Earlier this year, the San Antonio Court of Appeals issued an opinion in a case contesting the will of Belton Kleberg (B.K.) Johnson, greatgrandson of the founder of the King Ranch. Johnson died in 2001 at the age of 71. In the 1950’s, Johnson was passed over to head the management of the 825,000-acre King Ranch lands, and he sold his interest in the Ranch in 1976, but kept his royalty interests.
Johnson’s life and the will contest opinion give a rare glimpse into the world of the rich and powerful in South Texas. Johnson was educated at Deerfield Academy, Cornell and Stanford. He served on the board of directors of AT&T, Tenneco, Campbell Soup, the Southwest Foundation for Biomedical Research, and several Texas banks. He was the owner of Chaparrosa south of San Antonio, where he lived and raised his family and raised registered Santa Gertrudis cattle. He owned the Hyatt Regency Hotel on the San Antonio Riverwalk, and he restored the Fairmount Hotel in San Antonio.
Johnson was married three times. He and his first wife, Patsy, had three children: Ceci, Sarah and Kley. Kley died in a car accident in 1991, survived by his wife and two children. Sarah married Steven Pitt and they have three children. Ceci married Mark McMurrey, and they have three children.
Johnson divorced Patsy in 1987, and in 1991 he married Lynne, who died of cancer in 1994. In 1996, he married Laura, to whom he was married when he died in 2001.
At the time of his death, Johnson’s latest will, written in 1999, left his estate to a trust. His wife Laura was the beneficiary of the trust for the remainder of her life. The trust gave Laura the right to name Johnson’s children and grandchildren as beneficiaries of up to 1/2 of the trust property (a “power of appointment”), and the other half (or the entire trust estate if Laura did not exercise her power of appointment) would go to a foundation created by Johnson, the Belton Kleberg Johnson Foundation. So the 1999 will essentially left 1/2 of his estate to his foundation, and gave Laura control over whether his children and grandchildren would get any of the other half.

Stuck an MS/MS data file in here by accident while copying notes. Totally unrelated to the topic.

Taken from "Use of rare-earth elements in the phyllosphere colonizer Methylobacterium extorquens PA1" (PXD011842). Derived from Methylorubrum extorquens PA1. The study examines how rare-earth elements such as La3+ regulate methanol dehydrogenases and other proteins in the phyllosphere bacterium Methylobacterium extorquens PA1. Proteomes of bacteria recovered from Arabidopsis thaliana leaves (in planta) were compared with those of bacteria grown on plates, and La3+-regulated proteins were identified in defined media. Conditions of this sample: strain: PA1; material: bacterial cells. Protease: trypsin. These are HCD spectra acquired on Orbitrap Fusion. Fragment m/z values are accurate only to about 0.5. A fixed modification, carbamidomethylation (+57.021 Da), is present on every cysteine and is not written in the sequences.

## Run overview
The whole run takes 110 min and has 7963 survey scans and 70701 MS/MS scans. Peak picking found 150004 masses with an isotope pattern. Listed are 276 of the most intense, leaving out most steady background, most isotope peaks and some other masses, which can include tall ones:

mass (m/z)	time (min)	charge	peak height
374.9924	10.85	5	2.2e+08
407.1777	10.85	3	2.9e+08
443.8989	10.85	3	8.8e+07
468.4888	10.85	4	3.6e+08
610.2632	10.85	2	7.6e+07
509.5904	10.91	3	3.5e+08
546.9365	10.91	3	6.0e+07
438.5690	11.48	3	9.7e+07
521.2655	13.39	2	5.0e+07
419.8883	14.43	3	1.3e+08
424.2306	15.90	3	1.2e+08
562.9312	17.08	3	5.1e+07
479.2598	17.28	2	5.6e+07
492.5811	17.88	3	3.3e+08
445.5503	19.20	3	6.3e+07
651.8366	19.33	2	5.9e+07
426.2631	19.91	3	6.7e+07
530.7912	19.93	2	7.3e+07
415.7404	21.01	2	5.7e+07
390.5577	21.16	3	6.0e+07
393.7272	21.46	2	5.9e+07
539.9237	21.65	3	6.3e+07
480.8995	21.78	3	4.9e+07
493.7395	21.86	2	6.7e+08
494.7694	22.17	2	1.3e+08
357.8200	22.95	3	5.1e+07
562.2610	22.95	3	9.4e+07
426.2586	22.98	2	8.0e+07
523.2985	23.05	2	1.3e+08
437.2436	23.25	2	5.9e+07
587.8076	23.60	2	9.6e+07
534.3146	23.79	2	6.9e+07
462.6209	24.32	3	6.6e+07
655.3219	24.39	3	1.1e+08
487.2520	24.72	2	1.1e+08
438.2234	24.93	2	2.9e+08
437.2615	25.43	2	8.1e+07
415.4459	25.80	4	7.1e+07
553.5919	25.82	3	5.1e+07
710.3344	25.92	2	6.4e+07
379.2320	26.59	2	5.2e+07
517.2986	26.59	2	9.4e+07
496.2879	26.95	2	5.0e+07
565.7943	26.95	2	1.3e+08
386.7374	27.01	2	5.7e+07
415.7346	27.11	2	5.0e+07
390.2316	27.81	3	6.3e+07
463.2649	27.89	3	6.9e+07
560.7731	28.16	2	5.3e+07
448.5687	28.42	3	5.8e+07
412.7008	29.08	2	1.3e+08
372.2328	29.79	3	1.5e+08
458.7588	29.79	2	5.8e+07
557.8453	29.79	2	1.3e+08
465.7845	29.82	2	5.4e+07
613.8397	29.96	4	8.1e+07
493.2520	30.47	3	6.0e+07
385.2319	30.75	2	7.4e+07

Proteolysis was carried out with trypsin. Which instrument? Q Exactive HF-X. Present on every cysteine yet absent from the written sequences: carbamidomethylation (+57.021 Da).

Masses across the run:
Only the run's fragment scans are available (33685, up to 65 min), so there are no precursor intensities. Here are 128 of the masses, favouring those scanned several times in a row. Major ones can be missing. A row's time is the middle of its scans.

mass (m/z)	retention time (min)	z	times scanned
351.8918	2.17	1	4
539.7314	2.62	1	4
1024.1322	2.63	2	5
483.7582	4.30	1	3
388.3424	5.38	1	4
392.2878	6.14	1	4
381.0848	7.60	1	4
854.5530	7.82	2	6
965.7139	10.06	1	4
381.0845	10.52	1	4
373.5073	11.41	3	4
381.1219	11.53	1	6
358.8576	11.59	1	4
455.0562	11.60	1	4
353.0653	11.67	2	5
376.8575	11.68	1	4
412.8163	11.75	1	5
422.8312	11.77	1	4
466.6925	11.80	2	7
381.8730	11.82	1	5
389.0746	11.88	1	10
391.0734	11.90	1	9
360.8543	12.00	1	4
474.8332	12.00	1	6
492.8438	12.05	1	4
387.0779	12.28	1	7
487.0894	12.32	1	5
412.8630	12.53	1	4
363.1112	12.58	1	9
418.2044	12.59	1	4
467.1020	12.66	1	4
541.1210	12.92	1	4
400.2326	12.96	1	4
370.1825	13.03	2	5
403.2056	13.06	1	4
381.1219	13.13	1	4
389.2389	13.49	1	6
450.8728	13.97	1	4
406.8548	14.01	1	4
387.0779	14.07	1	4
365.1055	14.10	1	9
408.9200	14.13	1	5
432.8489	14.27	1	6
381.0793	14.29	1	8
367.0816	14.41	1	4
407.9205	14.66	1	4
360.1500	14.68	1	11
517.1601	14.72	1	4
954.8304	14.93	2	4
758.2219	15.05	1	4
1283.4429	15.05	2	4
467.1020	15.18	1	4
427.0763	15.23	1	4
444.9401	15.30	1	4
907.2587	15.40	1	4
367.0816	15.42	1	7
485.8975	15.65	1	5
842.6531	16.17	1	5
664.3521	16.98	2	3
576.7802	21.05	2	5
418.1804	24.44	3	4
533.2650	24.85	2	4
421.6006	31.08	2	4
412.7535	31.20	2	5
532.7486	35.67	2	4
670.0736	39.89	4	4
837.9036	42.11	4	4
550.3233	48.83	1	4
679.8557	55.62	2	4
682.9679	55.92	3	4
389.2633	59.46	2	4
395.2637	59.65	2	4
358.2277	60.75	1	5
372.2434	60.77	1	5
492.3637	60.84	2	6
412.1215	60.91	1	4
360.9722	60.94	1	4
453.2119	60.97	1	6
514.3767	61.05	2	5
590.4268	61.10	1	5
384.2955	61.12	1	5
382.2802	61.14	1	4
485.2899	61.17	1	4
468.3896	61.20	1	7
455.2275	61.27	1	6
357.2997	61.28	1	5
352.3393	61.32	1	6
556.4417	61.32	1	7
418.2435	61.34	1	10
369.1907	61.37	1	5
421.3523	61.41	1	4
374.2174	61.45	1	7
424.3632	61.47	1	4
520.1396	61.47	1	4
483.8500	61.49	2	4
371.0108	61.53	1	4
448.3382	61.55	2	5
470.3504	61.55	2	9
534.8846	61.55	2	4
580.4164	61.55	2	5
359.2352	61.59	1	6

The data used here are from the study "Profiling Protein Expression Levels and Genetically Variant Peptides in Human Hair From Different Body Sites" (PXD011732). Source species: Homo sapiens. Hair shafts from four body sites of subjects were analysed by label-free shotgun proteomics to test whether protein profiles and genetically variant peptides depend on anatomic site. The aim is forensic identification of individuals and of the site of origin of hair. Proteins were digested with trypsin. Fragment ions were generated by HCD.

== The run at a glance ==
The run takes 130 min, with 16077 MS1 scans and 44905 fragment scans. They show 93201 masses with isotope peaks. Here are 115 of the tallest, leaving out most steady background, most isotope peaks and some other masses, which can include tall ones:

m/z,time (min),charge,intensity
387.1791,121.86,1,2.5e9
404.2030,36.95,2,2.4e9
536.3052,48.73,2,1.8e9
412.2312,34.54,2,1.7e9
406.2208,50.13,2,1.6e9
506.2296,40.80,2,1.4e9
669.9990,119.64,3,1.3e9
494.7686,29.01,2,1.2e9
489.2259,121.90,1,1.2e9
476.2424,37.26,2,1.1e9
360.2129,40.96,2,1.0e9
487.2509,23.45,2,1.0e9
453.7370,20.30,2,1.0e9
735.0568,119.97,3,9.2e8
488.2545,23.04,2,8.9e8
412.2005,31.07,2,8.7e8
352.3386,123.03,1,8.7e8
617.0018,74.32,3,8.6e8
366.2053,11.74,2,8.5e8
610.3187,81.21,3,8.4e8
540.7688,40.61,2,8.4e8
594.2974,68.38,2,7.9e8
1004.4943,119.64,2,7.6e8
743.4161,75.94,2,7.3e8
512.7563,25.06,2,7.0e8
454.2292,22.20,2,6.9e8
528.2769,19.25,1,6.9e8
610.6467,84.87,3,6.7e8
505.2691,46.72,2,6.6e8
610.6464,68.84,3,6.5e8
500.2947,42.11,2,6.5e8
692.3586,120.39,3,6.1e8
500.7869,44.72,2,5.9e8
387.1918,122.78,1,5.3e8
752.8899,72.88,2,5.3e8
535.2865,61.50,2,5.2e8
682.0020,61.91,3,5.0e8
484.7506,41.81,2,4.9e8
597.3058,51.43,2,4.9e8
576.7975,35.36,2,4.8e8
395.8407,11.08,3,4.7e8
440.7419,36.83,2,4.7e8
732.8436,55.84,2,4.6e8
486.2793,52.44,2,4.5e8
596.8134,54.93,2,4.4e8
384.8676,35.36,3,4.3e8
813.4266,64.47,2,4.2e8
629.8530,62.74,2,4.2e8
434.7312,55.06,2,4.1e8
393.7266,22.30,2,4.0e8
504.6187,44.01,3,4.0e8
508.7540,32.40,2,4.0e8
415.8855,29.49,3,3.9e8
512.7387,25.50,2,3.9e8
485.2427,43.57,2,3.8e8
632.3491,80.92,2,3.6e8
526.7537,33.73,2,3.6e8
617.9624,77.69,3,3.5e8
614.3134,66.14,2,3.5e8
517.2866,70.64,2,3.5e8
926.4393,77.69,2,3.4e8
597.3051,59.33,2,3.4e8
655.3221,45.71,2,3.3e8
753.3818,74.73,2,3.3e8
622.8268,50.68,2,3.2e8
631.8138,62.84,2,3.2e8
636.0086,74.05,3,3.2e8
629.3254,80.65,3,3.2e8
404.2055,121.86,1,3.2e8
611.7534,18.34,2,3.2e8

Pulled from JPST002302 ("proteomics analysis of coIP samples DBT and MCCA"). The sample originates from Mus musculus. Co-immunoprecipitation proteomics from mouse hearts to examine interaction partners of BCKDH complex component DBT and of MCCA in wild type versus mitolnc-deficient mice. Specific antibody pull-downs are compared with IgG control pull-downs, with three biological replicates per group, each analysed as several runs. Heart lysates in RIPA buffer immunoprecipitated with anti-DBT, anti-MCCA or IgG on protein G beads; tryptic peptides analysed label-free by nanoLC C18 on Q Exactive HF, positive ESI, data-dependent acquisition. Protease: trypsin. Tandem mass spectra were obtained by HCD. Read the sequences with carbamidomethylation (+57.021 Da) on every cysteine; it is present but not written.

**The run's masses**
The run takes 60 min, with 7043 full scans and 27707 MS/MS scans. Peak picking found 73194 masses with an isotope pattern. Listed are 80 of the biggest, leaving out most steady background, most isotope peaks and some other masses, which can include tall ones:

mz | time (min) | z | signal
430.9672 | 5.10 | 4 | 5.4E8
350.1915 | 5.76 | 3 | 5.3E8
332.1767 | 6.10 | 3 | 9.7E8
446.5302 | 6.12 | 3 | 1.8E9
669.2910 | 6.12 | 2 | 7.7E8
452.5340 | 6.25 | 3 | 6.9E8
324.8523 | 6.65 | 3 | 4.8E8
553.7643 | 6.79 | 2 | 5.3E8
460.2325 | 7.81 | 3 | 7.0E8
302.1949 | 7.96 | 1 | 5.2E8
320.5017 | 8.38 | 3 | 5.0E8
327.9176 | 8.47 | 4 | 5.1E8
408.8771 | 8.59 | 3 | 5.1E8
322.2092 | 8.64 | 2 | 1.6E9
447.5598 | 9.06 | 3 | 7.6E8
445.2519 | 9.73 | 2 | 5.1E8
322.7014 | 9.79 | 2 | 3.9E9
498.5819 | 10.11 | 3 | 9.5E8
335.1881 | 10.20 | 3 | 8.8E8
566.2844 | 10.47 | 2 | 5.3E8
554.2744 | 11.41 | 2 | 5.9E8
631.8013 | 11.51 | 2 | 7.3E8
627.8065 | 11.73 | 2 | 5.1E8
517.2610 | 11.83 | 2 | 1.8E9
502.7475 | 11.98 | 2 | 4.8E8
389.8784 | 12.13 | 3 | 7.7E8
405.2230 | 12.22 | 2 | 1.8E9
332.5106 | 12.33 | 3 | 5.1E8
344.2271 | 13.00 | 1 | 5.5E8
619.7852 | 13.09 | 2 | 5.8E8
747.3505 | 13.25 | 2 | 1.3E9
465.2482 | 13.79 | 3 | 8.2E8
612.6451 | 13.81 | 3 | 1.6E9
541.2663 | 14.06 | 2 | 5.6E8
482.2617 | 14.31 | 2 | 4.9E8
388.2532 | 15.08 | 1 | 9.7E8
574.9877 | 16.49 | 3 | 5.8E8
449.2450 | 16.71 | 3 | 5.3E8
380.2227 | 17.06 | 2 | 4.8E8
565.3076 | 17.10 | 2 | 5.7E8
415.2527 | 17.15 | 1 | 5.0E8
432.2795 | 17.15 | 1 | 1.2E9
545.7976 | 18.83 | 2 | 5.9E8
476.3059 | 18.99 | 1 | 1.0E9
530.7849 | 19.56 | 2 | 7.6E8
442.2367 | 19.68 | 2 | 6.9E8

Johnson’s daughters and grandchildren were not pleased with the estate plan created by Johnson’s 1999 will, so they brought suit contesting the will, alleging that Laura had exercised “undue influence” over Johnson to get him to sign this will. The jury found that Laura had exercised undue influence. The Court of Appeals affirmed. The court also affirmed the trial court’s award of $6.1 million in attorneys’ fees to the lawyers for Johnson’s children and grandchildren.
Additional appeals and fights will undoubtedly follow.